Qualia, Consciousness, and Zombies (RJS)

Qualia, Consciousness, and Zombies (RJS) August 23, 2012

I am currently reading Christof Koch’s memoir Consciousness: Confessions of a Romantic Reductionist. Christof Koch is a Professor of Cognitive and Behavioral Biology at CalTech. You can find the first two posts of his book here and here. In chapter 3 of the the book Koch looks at the nature of consciousness and why this concept challenges the scientific view of the world. Consciousness is a hard problem – according to philosopher David Chalmers of the Australian National University it is The Hard Problem (more information on Chalmers here). In fact Chalmers suggests that consciousness is a serious challenge for materialism – although it doesn’t invalidate science or darwinian evolution, and as far as I can determine he is an atheist or agnostic. This video from 2009 provides an interesting overview of his Chalmer’s ideas. Zombies come into the discussion about 2:20.

As The Hard Problem, consciousness appears to be inexplicable in the context of reductionist science, yet Koch remains convinced that an explanation exists. Science should be able to explain the world within us as well as it explains the world around us. Koch introduces the concept of qualia, used as well by Chalmers (definition about 5:40 in the video above). Quale is a philosophical term that describes the essence of an experience, qualia is the plural of quale. The experience of red or green or bitterness are qualia. “Qualia are the raw feelings, the elements that make up any one conscious experience.” The essence of these experiences are natural phenomena wired into the brain.

According to Koch:

I believe that qualia are properties of the natural world. They do not have a divine or supernatural origin. Rather they are the consequences of unknown laws that I would like to uncover.

Many questions follow from that belief: Are qualia an elementary feature of matter itself, or do they come about only in exceedingly organized systems? Put differently, do elementary particles have qualia, or do only brains have them? … Does my Mac enjoy its intrinsic elegance, whereas my accountant’s slab of non-Mac machinery suffers because of its squat gray exterior and clunky software? Is the Internet, with its billion nodes, sentient? (p. 28)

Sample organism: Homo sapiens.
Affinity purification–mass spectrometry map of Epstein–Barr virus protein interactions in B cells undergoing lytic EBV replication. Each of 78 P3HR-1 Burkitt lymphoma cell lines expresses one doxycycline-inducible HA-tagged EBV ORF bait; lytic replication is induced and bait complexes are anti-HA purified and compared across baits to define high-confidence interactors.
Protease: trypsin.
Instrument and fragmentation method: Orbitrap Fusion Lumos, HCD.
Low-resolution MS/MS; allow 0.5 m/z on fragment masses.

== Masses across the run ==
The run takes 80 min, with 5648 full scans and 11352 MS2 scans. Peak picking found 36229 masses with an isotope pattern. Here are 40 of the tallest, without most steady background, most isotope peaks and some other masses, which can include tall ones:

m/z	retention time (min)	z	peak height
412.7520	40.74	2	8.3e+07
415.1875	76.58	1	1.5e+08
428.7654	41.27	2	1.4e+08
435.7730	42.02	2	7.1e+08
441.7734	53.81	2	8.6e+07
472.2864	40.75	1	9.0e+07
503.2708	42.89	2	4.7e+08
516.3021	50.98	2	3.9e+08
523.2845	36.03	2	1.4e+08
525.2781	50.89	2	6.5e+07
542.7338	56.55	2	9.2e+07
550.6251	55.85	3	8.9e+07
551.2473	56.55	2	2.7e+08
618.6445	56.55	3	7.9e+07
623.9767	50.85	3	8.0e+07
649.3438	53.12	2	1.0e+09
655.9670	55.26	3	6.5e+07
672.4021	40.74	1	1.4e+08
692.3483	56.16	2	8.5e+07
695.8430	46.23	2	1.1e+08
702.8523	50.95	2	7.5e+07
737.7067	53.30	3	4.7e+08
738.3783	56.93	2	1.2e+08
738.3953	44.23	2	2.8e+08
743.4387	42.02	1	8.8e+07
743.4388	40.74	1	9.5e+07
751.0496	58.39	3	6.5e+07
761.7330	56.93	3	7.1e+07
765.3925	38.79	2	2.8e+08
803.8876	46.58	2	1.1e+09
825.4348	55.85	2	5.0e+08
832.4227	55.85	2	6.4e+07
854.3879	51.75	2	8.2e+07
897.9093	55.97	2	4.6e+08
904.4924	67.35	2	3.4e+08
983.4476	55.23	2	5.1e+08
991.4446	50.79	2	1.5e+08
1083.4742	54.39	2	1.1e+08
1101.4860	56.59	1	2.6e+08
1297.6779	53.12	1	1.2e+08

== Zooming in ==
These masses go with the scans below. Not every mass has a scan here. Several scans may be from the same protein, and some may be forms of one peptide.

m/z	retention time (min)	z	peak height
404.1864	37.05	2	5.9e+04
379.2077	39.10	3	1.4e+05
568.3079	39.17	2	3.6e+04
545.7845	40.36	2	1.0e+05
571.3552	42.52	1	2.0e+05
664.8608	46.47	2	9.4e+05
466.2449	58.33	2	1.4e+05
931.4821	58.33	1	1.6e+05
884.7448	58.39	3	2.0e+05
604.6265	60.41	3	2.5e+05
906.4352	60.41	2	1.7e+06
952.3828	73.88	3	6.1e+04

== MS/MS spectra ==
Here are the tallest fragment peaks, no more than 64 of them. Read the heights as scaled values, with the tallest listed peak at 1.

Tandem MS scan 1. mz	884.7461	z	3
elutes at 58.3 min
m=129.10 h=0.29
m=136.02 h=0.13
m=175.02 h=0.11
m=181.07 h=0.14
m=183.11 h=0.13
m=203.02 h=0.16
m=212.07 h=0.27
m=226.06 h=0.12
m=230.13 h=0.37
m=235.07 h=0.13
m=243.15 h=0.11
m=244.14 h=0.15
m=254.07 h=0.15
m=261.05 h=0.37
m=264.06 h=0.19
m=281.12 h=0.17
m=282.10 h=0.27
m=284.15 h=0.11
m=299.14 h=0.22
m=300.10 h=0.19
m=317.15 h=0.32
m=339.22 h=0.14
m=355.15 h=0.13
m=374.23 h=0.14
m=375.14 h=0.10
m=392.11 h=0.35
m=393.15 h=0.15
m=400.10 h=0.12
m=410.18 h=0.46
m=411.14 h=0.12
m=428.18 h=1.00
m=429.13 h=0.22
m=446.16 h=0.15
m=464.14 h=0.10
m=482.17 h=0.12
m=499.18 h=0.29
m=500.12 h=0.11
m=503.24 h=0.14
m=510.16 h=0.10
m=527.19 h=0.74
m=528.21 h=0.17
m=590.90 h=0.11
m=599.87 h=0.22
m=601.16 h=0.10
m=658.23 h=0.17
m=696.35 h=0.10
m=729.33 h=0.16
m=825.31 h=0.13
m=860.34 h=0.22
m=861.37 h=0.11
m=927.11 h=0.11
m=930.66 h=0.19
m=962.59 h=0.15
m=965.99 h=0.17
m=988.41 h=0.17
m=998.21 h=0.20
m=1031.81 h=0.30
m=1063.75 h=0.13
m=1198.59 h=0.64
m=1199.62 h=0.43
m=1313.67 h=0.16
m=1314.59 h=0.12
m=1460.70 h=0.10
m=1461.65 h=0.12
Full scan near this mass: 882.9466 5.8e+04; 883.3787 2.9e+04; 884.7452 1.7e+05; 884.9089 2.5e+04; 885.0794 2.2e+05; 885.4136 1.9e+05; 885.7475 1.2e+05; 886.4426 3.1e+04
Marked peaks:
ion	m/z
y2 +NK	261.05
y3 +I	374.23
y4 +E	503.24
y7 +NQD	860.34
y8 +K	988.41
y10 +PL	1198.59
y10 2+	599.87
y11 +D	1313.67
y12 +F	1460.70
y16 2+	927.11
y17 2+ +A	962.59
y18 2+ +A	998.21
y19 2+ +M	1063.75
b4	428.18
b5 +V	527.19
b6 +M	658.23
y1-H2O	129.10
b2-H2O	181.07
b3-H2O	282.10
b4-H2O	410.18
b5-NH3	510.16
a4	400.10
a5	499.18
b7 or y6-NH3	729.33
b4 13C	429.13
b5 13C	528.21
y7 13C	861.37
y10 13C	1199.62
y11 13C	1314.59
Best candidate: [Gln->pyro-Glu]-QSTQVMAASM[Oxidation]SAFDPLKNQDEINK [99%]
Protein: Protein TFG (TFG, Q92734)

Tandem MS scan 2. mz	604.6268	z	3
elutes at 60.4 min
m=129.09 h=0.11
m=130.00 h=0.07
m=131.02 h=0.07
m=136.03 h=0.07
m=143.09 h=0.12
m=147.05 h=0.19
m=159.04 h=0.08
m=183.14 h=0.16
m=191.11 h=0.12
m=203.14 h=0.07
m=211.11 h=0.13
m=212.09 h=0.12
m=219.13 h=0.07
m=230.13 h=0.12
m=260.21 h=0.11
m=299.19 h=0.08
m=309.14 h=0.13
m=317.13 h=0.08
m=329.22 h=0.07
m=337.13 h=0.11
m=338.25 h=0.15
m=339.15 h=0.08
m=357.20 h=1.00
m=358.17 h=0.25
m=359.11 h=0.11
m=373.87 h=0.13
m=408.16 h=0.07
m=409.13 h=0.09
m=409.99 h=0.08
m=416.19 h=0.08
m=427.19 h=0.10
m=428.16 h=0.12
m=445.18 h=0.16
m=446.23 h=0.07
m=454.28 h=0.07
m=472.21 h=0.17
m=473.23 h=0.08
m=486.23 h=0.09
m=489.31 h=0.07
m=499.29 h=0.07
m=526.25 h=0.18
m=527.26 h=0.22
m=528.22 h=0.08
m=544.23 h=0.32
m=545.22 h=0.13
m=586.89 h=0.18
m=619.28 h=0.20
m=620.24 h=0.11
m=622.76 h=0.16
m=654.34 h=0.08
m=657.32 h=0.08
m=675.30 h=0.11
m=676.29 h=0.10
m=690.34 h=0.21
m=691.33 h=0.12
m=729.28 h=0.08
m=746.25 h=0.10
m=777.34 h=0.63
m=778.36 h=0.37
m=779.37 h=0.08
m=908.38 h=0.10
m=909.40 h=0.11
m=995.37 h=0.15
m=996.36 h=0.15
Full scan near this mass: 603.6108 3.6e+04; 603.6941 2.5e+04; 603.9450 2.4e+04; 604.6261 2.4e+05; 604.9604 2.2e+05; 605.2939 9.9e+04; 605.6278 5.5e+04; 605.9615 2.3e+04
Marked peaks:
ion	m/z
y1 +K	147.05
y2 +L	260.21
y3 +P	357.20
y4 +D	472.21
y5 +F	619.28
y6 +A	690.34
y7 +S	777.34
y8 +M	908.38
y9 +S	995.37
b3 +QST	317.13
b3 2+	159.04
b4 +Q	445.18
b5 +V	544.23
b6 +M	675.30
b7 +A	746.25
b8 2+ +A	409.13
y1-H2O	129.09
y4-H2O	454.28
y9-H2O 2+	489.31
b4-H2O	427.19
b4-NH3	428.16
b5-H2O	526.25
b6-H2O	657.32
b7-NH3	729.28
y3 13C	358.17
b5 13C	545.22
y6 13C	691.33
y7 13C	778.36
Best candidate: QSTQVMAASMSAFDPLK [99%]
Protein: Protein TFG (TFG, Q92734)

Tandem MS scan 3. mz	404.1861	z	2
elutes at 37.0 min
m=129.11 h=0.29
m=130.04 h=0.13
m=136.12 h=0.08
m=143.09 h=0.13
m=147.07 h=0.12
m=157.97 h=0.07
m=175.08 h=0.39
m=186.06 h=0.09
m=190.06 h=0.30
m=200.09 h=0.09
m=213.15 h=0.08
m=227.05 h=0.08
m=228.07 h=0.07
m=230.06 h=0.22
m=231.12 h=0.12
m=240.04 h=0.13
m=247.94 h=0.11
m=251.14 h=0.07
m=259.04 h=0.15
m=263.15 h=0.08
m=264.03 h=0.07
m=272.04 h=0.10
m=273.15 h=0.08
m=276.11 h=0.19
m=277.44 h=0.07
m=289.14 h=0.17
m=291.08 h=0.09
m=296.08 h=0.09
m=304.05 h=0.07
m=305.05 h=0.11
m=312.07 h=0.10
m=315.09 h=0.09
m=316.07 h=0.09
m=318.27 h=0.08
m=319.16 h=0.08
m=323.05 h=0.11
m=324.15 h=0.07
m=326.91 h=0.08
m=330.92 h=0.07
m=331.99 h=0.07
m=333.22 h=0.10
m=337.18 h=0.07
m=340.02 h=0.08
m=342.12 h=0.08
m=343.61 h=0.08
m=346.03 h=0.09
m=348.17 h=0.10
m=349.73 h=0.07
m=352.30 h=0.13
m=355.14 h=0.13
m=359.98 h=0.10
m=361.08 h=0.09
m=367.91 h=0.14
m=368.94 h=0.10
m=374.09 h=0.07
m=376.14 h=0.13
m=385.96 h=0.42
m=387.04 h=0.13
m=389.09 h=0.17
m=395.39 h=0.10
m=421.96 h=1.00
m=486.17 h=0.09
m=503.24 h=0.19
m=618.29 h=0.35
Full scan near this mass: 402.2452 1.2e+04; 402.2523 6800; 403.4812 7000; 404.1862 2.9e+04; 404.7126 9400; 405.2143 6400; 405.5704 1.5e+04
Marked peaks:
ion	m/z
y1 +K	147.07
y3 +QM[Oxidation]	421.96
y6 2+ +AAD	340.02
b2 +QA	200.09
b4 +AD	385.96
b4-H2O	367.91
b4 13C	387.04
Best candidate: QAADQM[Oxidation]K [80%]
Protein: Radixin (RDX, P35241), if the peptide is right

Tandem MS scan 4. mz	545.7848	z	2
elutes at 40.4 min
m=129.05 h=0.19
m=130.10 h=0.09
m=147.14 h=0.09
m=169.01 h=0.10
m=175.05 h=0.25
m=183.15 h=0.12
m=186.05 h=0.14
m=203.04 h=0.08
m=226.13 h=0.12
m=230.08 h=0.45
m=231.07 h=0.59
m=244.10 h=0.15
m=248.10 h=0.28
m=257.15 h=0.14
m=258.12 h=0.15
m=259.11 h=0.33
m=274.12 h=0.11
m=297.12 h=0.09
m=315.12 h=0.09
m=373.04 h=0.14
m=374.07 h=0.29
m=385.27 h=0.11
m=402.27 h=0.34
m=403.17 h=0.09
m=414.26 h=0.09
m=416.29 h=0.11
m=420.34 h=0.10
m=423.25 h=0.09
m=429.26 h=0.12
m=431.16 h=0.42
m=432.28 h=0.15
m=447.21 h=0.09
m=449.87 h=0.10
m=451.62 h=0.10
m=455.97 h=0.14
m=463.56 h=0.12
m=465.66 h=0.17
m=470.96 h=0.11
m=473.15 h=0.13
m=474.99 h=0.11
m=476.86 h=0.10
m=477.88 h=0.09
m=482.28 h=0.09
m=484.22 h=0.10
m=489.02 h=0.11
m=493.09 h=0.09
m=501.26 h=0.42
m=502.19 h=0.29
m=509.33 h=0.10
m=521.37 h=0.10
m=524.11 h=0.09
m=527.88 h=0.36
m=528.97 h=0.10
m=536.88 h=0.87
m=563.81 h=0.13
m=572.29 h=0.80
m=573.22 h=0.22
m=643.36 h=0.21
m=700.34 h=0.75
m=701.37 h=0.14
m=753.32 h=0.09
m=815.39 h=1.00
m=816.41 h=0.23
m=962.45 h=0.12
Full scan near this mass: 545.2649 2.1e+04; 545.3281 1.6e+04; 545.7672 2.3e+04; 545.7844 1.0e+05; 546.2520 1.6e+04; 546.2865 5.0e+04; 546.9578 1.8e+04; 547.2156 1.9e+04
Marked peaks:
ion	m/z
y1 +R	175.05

In a number of places in his discussion Koch pits the natural mechanisms for qualia – or consciousness – over and against the religious concept of the soul.  Consciousness is not separable from the physical brain and as such it obeys, on some elementary level, the laws of physics. Koch suggests that the dualist approach with a soul inhabiting a body does not seem to make much sense. We are fully embodied creatures. Although Koch uses this as part of an argument against religion, many Christians take a more unified, wholistic view. The concept of humans as fully embodied unities is not intrinsically inconsistent with Christian faith. I, for example, don’t consider myself a dualist.

The Difficulty of Defining Consciousness. Neuroscience in general, and the study of consciousness in particular, is a field in its infancy. There are several consequences of this – the most important is that it is a work in progress. Conclusions should be taken with a grain of salt – not because they represent bad science, but because they represent attempts to get at the truth. They are subject to refinement and redefinition as the field progresses. Here Koch makes an important point:

A habitual misperception is that science first rigorously defines the phenomena it studies, then uncovers the principles that govern them. Historically, progress in science is made without precise axiomatic formulations. Scientists work with malleable, ad hoc definitions that they adapt as better knowledge becomes available. Such working definitions guide discussion ans experimentation and permit different research communities to interact, enabling progress. (p. 33)

This is true across the board, in physics, in chemistry, in evolutionary biology, and in neuroscience. Scientists work at proving or disproving hypothesis based on definitions – but everything is subject to revision in the face of evidence. The object is not defense of some pet construct, but determination of the most accurate explanation of the world around us and within us. Any working hypothesis will need to be revised, and may need to be rejected.

Working Definitions. Koch gives four working definitions of consciousness, none of them complete but each capturing an important part of consciousness.

Common sense definition: Consciousness is equated with our inner mental life.